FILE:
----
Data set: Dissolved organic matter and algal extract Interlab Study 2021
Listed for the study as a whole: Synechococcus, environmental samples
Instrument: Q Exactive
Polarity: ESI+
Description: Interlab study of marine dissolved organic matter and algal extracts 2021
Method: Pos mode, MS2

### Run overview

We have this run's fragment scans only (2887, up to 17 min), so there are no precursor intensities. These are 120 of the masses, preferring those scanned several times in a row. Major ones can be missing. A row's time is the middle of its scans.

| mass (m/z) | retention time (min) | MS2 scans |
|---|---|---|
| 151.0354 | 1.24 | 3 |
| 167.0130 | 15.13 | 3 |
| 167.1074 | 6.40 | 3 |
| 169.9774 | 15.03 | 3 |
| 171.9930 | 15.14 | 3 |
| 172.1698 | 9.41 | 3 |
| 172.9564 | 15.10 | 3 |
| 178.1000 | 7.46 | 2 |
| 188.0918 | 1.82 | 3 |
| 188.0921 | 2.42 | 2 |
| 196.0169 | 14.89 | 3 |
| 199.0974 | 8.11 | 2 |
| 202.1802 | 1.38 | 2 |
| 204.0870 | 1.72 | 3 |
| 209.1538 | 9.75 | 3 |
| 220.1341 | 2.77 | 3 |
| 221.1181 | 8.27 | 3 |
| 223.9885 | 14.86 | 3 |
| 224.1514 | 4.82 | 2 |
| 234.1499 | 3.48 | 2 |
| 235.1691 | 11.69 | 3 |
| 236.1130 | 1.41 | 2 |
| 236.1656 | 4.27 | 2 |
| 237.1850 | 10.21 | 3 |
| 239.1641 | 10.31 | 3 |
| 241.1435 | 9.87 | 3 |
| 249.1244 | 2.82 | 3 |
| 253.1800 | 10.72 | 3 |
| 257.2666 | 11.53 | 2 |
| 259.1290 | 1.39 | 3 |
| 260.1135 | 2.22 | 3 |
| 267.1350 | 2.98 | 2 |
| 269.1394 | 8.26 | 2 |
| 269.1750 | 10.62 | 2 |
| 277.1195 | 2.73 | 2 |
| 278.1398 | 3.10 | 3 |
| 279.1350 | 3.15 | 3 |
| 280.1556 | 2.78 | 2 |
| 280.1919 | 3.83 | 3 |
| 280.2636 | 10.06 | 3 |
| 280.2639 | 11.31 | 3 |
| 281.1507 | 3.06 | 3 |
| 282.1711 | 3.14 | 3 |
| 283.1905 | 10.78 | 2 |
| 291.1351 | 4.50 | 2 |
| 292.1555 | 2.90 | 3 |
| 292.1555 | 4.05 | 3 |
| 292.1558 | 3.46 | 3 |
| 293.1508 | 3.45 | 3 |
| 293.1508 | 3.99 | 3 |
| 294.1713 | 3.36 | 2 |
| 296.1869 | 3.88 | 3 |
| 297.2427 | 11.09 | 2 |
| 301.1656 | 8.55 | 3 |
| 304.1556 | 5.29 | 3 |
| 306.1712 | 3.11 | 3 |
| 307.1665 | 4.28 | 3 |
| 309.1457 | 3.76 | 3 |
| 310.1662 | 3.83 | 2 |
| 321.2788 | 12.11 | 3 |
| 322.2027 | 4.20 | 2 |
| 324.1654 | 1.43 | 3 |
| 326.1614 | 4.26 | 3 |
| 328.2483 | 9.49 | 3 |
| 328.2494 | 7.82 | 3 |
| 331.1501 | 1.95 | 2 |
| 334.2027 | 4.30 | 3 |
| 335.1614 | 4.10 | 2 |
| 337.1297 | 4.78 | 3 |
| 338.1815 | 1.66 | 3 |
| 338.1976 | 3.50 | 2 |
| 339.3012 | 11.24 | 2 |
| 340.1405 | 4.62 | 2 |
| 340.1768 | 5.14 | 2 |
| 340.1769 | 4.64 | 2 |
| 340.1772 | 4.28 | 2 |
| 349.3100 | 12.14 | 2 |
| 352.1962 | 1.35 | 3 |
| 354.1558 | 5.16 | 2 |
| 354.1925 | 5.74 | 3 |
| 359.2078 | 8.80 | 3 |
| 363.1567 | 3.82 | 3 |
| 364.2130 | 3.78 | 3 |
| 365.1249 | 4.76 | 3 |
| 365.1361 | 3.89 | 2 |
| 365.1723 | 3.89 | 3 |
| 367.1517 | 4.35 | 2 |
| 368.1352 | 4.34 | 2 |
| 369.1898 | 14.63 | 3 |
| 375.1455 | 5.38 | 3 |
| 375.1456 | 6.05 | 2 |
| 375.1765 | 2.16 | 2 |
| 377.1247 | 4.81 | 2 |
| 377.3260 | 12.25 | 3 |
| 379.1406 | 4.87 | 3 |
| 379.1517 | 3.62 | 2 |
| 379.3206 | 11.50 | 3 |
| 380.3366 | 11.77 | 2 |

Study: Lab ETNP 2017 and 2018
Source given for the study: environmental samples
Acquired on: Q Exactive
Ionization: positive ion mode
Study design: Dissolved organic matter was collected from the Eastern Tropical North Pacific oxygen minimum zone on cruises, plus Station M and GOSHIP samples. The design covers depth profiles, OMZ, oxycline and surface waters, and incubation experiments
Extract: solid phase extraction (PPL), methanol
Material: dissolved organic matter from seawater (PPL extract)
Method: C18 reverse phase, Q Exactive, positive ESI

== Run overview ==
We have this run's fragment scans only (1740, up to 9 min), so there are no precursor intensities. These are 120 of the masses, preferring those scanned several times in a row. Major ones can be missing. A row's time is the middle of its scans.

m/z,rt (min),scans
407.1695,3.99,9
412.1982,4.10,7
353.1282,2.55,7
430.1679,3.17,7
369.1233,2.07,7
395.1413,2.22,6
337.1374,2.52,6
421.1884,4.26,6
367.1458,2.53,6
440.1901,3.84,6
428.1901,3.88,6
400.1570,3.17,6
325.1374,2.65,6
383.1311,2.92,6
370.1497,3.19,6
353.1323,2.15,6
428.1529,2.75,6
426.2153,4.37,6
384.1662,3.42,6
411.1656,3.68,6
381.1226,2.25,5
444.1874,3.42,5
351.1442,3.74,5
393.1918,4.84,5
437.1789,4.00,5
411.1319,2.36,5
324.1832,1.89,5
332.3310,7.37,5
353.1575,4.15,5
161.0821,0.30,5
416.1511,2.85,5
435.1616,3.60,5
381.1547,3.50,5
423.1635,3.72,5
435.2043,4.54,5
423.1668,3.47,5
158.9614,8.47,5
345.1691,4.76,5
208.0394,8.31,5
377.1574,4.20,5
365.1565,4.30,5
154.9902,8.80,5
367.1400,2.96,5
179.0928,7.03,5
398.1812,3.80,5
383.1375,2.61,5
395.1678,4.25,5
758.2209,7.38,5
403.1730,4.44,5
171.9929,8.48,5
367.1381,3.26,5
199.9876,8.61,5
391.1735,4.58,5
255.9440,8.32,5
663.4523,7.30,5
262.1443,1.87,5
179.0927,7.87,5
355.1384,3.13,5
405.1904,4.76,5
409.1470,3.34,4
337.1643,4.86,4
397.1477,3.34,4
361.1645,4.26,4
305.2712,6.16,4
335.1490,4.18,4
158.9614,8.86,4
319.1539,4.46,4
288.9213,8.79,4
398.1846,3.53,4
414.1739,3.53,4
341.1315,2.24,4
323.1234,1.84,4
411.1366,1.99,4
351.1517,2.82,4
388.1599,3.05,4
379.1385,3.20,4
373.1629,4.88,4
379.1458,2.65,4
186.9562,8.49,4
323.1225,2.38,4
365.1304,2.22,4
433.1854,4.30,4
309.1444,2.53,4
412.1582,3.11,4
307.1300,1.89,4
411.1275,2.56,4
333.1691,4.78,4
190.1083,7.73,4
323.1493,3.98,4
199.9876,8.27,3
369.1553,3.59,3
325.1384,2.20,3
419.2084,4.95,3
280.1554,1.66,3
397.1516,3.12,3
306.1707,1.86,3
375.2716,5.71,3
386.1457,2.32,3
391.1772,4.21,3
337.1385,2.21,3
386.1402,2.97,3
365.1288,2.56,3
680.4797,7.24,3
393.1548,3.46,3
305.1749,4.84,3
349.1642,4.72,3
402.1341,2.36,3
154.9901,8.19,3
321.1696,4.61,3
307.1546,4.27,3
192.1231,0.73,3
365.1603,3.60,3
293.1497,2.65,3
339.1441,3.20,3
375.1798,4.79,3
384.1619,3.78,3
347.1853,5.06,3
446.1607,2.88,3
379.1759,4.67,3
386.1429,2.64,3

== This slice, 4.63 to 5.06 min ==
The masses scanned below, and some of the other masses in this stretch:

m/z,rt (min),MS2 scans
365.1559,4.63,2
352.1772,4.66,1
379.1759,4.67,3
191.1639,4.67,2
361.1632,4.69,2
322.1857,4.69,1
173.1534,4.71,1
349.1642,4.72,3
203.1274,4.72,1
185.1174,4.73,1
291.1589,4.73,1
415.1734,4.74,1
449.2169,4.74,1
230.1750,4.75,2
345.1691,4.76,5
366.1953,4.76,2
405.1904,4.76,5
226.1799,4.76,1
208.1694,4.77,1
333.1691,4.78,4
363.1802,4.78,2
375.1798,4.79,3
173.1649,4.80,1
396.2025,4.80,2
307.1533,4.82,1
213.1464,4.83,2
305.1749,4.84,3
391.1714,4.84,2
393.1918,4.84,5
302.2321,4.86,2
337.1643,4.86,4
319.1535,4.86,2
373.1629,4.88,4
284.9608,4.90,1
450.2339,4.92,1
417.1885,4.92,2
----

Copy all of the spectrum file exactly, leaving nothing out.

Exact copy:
Data set: Dissolved organic matter and algal extract Interlab Study 2021
Listed for the study as a whole: Synechococcus, environmental samples
Instrument: Q Exactive
Polarity: ESI+
Description: Interlab study of marine dissolved organic matter and algal extracts 2021
Method: Pos mode, MS2

### Run overview

We have this run's fragment scans only (2887, up to 17 min), so there are no precursor intensities. These are 120 of the masses, preferring those scanned several times in a row. Major ones can be missing. A row's time is the middle of its scans.

| mass (m/z) | retention time (min) | MS2 scans |
|---|---|---|
| 151.0354 | 1.24 | 3 |
| 167.0130 | 15.13 | 3 |
| 167.1074 | 6.40 | 3 |
| 169.9774 | 15.03 | 3 |
| 171.9930 | 15.14 | 3 |
| 172.1698 | 9.41 | 3 |
| 172.9564 | 15.10 | 3 |
| 178.1000 | 7.46 | 2 |
| 188.0918 | 1.82 | 3 |
| 188.0921 | 2.42 | 2 |
| 196.0169 | 14.89 | 3 |
| 199.0974 | 8.11 | 2 |
| 202.1802 | 1.38 | 2 |
| 204.0870 | 1.72 | 3 |
| 209.1538 | 9.75 | 3 |
| 220.1341 | 2.77 | 3 |
| 221.1181 | 8.27 | 3 |
| 223.9885 | 14.86 | 3 |
| 224.1514 | 4.82 | 2 |
| 234.1499 | 3.48 | 2 |
| 235.1691 | 11.69 | 3 |
| 236.1130 | 1.41 | 2 |
| 236.1656 | 4.27 | 2 |
| 237.1850 | 10.21 | 3 |
| 239.1641 | 10.31 | 3 |
| 241.1435 | 9.87 | 3 |
| 249.1244 | 2.82 | 3 |
| 253.1800 | 10.72 | 3 |
| 257.2666 | 11.53 | 2 |
| 259.1290 | 1.39 | 3 |
| 260.1135 | 2.22 | 3 |
| 267.1350 | 2.98 | 2 |
| 269.1394 | 8.26 | 2 |
| 269.1750 | 10.62 | 2 |
| 277.1195 | 2.73 | 2 |
| 278.1398 | 3.10 | 3 |
| 279.1350 | 3.15 | 3 |
| 280.1556 | 2.78 | 2 |
| 280.1919 | 3.83 | 3 |
| 280.2636 | 10.06 | 3 |
| 280.2639 | 11.31 | 3 |
| 281.1507 | 3.06 | 3 |
| 282.1711 | 3.14 | 3 |
| 283.1905 | 10.78 | 2 |
| 291.1351 | 4.50 | 2 |
| 292.1555 | 2.90 | 3 |
| 292.1555 | 4.05 | 3 |
| 292.1558 | 3.46 | 3 |
| 293.1508 | 3.45 | 3 |
| 293.1508 | 3.99 | 3 |
| 294.1713 | 3.36 | 2 |
| 296.1869 | 3.88 | 3 |
| 297.2427 | 11.09 | 2 |
| 301.1656 | 8.55 | 3 |
| 304.1556 | 5.29 | 3 |
| 306.1712 | 3.11 | 3 |
| 307.1665 | 4.28 | 3 |
| 309.1457 | 3.76 | 3 |
| 310.1662 | 3.83 | 2 |
| 321.2788 | 12.11 | 3 |
| 322.2027 | 4.20 | 2 |
| 324.1654 | 1.43 | 3 |
| 326.1614 | 4.26 | 3 |
| 328.2483 | 9.49 | 3 |
| 328.2494 | 7.82 | 3 |
| 331.1501 | 1.95 | 2 |
| 334.2027 | 4.30 | 3 |
| 335.1614 | 4.10 | 2 |
| 337.1297 | 4.78 | 3 |
| 338.1815 | 1.66 | 3 |
| 338.1976 | 3.50 | 2 |
| 339.3012 | 11.24 | 2 |
| 340.1405 | 4.62 | 2 |
| 340.1768 | 5.14 | 2 |
| 340.1769 | 4.64 | 2 |
| 340.1772 | 4.28 | 2 |
| 349.3100 | 12.14 | 2 |
| 352.1962 | 1.35 | 3 |
| 354.1558 | 5.16 | 2 |
| 354.1925 | 5.74 | 3 |
| 359.2078 | 8.80 | 3 |
| 363.1567 | 3.82 | 3 |
| 364.2130 | 3.78 | 3 |
| 365.1249 | 4.76 | 3 |
| 365.1361 | 3.89 | 2 |
| 365.1723 | 3.89 | 3 |
| 367.1517 | 4.35 | 2 |
| 368.1352 | 4.34 | 2 |
| 369.1898 | 14.63 | 3 |
| 375.1455 | 5.38 | 3 |
| 375.1456 | 6.05 | 2 |
| 375.1765 | 2.16 | 2 |
| 377.1247 | 4.81 | 2 |
| 377.3260 | 12.25 | 3 |
| 379.1406 | 4.87 | 3 |
| 379.1517 | 3.62 | 2 |
| 379.3206 | 11.50 | 3 |
| 380.3366 | 11.77 | 2 |

Study: Lab ETNP 2017 and 2018
Source given for the study: environmental samples
Acquired on: Q Exactive
Ionization: positive ion mode
Study design: Dissolved organic matter was collected from the Eastern Tropical North Pacific oxygen minimum zone on cruises, plus Station M and GOSHIP samples. The design covers depth profiles, OMZ, oxycline and surface waters, and incubation experiments
Extract: solid phase extraction (PPL), methanol
Material: dissolved organic matter from seawater (PPL extract)
Method: C18 reverse phase, Q Exactive, positive ESI

== Run overview ==
We have this run's fragment scans only (1740, up to 9 min), so there are no precursor intensities. These are 120 of the masses, preferring those scanned several times in a row. Major ones can be missing. A row's time is the middle of its scans.

m/z,rt (min),scans
407.1695,3.99,9
412.1982,4.10,7
353.1282,2.55,7
430.1679,3.17,7
369.1233,2.07,7
395.1413,2.22,6
337.1374,2.52,6
421.1884,4.26,6
367.1458,2.53,6
440.1901,3.84,6
428.1901,3.88,6
400.1570,3.17,6
325.1374,2.65,6
383.1311,2.92,6
370.1497,3.19,6
353.1323,2.15,6
428.1529,2.75,6
426.2153,4.37,6
384.1662,3.42,6
411.1656,3.68,6
381.1226,2.25,5
444.1874,3.42,5
351.1442,3.74,5
393.1918,4.84,5
437.1789,4.00,5
411.1319,2.36,5
324.1832,1.89,5
332.3310,7.37,5
353.1575,4.15,5
161.0821,0.30,5
416.1511,2.85,5
435.1616,3.60,5
381.1547,3.50,5
423.1635,3.72,5
435.2043,4.54,5
423.1668,3.47,5
158.9614,8.47,5
345.1691,4.76,5
208.0394,8.31,5
377.1574,4.20,5
365.1565,4.30,5
154.9902,8.80,5
367.1400,2.96,5
179.0928,7.03,5
398.1812,3.80,5
383.1375,2.61,5
395.1678,4.25,5
758.2209,7.38,5
403.1730,4.44,5
171.9929,8.48,5
367.1381,3.26,5
199.9876,8.61,5
391.1735,4.58,5
255.9440,8.32,5
663.4523,7.30,5
262.1443,1.87,5
179.0927,7.87,5
355.1384,3.13,5
405.1904,4.76,5
409.1470,3.34,4
337.1643,4.86,4
397.1477,3.34,4
361.1645,4.26,4
305.2712,6.16,4
335.1490,4.18,4
158.9614,8.86,4
319.1539,4.46,4
288.9213,8.79,4
398.1846,3.53,4
414.1739,3.53,4
341.1315,2.24,4
323.1234,1.84,4
411.1366,1.99,4
351.1517,2.82,4
388.1599,3.05,4
379.1385,3.20,4
373.1629,4.88,4
379.1458,2.65,4
186.9562,8.49,4
323.1225,2.38,4
365.1304,2.22,4
433.1854,4.30,4
309.1444,2.53,4
412.1582,3.11,4
307.1300,1.89,4
411.1275,2.56,4
333.1691,4.78,4
190.1083,7.73,4
323.1493,3.98,4
199.9876,8.27,3
369.1553,3.59,3
325.1384,2.20,3
419.2084,4.95,3
280.1554,1.66,3
397.1516,3.12,3
306.1707,1.86,3
375.2716,5.71,3
386.1457,2.32,3
391.1772,4.21,3
337.1385,2.21,3
386.1402,2.97,3
365.1288,2.56,3
680.4797,7.24,3
393.1548,3.46,3
305.1749,4.84,3
349.1642,4.72,3
402.1341,2.36,3
154.9901,8.19,3
321.1696,4.61,3
307.1546,4.27,3
192.1231,0.73,3
365.1603,3.60,3
293.1497,2.65,3
339.1441,3.20,3
375.1798,4.79,3
384.1619,3.78,3
347.1853,5.06,3
446.1607,2.88,3
379.1759,4.67,3
386.1429,2.64,3

== This slice, 4.63 to 5.06 min ==
The masses scanned below, and some of the other masses in this stretch:

m/z,rt (min),MS2 scans
365.1559,4.63,2
352.1772,4.66,1
379.1759,4.67,3
191.1639,4.67,2
361.1632,4.69,2
322.1857,4.69,1
173.1534,4.71,1
349.1642,4.72,3
203.1274,4.72,1
185.1174,4.73,1
291.1589,4.73,1
415.1734,4.74,1
449.2169,4.74,1
230.1750,4.75,2
345.1691,4.76,5
366.1953,4.76,2
405.1904,4.76,5
226.1799,4.76,1
208.1694,4.77,1
333.1691,4.78,4
363.1802,4.78,2
375.1798,4.79,3
173.1649,4.80,1
396.2025,4.80,2
307.1533,4.82,1
213.1464,4.83,2
305.1749,4.84,3
391.1714,4.84,2
393.1918,4.84,5
302.2321,4.86,2
337.1643,4.86,4
319.1535,4.86,2
373.1629,4.88,4
284.9608,4.90,1
450.2339,4.92,1
417.1885,4.92,2